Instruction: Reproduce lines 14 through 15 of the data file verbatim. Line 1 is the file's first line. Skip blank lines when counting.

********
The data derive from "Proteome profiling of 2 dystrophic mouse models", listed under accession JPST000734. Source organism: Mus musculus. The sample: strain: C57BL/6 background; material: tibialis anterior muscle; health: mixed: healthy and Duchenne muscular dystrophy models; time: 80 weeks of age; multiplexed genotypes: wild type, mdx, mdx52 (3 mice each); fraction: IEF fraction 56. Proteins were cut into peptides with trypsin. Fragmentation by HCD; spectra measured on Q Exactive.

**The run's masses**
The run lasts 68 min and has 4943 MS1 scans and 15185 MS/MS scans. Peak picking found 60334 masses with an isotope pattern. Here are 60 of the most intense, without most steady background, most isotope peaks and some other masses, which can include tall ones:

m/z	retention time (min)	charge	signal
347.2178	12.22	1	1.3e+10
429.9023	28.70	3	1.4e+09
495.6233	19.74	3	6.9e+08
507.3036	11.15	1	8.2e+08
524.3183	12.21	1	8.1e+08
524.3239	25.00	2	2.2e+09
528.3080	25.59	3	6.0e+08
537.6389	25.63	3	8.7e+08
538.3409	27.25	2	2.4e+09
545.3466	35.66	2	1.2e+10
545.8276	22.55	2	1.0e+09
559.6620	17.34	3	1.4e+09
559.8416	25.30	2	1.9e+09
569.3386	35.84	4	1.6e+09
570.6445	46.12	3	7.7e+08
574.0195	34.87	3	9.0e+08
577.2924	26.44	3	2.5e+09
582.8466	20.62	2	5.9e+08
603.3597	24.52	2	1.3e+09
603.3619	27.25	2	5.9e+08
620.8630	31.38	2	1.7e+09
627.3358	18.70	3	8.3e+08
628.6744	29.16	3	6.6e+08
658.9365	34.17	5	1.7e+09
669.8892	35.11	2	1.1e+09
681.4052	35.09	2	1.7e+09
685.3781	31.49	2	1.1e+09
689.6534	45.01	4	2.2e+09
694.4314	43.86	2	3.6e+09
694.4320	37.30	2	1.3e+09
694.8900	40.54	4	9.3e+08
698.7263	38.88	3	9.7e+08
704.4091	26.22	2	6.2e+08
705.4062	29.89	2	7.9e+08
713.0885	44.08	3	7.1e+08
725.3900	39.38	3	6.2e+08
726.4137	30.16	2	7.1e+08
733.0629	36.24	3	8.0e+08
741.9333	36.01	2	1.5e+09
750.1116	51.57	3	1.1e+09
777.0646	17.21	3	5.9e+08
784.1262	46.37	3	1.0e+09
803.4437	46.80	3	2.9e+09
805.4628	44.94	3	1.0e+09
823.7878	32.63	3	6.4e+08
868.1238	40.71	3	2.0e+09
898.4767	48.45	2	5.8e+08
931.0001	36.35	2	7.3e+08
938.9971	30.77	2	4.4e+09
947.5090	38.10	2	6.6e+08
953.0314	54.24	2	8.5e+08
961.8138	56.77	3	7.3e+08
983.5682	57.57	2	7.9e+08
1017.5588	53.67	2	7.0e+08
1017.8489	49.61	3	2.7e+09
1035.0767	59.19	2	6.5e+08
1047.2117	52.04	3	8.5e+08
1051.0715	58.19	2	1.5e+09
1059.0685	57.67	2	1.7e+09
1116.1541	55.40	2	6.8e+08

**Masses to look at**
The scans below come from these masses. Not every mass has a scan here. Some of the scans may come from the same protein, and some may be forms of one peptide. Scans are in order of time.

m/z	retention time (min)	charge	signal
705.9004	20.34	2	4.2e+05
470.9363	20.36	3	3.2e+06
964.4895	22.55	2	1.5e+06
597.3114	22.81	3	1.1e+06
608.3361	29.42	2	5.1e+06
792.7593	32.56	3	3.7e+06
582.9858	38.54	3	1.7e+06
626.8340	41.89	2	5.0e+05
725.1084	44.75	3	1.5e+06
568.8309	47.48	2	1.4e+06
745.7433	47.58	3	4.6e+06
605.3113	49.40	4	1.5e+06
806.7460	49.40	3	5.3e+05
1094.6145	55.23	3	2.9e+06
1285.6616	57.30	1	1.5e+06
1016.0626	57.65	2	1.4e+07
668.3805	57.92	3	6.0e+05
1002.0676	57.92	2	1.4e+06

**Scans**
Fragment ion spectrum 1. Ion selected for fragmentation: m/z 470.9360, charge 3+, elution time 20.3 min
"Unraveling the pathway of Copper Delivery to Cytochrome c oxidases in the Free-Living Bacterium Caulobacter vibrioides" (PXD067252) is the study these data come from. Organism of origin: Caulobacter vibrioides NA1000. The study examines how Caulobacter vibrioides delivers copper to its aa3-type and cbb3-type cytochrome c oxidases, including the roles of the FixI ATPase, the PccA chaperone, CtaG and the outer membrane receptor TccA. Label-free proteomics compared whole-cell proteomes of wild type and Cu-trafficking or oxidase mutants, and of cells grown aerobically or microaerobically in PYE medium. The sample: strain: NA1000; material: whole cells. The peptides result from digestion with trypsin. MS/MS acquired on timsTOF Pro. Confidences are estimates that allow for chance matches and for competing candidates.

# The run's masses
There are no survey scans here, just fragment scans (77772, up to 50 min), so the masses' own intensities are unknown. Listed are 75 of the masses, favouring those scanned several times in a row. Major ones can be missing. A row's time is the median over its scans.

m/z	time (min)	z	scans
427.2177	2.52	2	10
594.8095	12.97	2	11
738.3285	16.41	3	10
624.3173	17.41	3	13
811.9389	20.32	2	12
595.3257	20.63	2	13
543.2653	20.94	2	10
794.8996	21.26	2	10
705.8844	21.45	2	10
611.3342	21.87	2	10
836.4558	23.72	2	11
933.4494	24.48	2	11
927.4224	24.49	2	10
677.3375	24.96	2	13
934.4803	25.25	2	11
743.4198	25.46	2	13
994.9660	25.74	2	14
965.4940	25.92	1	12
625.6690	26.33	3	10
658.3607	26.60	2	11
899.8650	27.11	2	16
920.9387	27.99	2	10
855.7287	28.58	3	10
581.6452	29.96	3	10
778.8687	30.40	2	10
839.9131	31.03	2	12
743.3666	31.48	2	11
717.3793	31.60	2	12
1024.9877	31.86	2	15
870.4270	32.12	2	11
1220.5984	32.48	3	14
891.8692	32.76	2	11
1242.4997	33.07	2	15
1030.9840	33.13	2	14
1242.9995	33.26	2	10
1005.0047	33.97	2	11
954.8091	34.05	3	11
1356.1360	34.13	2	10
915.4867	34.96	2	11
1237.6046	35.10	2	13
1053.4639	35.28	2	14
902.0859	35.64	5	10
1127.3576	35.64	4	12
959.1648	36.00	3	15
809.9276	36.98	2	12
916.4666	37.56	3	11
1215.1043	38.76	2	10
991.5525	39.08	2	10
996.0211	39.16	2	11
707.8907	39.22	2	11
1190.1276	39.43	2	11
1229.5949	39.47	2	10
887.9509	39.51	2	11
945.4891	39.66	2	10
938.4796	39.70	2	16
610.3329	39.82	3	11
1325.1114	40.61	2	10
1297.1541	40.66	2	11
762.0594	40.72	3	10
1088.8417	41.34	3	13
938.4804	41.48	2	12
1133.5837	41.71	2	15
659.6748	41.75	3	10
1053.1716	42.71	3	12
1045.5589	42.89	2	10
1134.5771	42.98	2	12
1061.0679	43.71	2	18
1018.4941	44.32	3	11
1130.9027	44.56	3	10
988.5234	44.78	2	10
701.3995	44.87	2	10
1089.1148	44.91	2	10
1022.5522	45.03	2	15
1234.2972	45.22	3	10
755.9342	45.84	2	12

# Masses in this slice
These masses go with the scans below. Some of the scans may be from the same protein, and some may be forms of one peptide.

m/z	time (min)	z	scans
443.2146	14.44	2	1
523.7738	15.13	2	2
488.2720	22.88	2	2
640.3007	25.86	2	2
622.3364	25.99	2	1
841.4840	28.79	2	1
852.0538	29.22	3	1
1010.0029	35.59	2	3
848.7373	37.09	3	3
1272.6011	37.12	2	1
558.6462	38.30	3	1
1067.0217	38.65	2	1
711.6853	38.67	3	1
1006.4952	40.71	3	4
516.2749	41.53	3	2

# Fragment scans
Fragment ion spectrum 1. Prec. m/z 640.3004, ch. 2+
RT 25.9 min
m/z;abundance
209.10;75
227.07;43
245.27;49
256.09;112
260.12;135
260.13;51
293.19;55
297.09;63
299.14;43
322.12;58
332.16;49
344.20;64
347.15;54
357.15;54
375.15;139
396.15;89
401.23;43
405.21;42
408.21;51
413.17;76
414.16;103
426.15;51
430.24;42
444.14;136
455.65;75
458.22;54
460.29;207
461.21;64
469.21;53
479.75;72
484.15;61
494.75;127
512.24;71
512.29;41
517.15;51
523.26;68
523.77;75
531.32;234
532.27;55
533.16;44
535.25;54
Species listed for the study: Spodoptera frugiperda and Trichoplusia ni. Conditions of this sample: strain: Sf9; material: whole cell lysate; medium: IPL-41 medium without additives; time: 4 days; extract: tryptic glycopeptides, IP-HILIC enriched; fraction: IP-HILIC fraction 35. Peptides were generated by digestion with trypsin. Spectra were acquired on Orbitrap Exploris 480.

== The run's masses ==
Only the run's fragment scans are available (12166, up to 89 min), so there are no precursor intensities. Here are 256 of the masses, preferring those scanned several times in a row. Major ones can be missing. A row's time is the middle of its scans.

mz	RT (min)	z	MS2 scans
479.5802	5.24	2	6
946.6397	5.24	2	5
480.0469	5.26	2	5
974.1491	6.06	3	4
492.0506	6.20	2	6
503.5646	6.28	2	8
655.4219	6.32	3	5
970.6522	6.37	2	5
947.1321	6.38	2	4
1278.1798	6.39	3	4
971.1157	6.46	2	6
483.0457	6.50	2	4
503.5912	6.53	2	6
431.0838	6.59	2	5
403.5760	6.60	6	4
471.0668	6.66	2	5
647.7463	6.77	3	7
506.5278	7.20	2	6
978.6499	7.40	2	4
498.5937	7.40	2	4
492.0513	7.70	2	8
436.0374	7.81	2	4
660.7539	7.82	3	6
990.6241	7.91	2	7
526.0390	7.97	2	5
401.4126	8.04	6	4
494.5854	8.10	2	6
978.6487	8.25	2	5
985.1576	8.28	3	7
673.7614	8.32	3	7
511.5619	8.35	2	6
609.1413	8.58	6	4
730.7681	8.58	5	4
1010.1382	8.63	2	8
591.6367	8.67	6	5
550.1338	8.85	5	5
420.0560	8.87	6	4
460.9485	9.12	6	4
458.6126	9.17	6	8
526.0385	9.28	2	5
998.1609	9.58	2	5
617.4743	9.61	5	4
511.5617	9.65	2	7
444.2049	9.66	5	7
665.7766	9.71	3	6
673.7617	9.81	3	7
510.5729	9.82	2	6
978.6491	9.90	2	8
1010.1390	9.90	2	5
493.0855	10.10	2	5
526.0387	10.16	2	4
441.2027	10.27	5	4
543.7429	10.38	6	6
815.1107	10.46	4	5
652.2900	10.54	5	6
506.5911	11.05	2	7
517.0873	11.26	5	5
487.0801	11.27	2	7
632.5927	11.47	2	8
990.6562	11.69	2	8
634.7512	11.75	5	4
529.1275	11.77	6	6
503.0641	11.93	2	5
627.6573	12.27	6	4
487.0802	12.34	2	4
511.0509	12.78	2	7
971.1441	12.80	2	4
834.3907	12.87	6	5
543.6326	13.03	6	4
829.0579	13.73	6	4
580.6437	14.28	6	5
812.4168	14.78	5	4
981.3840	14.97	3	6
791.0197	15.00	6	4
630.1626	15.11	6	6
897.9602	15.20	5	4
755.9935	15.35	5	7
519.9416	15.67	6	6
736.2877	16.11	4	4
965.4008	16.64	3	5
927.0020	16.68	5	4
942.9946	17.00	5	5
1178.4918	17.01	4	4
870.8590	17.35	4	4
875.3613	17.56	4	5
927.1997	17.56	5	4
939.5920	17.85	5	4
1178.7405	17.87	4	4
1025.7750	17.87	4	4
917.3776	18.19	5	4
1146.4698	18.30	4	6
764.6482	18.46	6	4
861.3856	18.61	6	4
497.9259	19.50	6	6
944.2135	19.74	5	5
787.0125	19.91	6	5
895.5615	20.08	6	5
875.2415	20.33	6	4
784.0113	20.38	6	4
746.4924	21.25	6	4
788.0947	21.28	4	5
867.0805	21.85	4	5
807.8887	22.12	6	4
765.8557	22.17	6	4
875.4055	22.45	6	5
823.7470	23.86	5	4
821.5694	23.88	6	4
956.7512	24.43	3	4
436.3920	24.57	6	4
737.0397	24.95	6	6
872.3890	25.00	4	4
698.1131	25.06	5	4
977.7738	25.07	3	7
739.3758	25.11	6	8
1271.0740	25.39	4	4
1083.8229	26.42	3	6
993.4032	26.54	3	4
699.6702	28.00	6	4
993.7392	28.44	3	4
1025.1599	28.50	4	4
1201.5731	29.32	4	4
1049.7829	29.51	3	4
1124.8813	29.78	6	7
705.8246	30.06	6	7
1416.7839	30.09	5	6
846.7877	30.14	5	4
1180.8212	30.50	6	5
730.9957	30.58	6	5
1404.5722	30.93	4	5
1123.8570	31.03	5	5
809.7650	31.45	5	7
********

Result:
545.3466	35.66	2	1.2e+10
545.8276	22.55	2	1.0e+09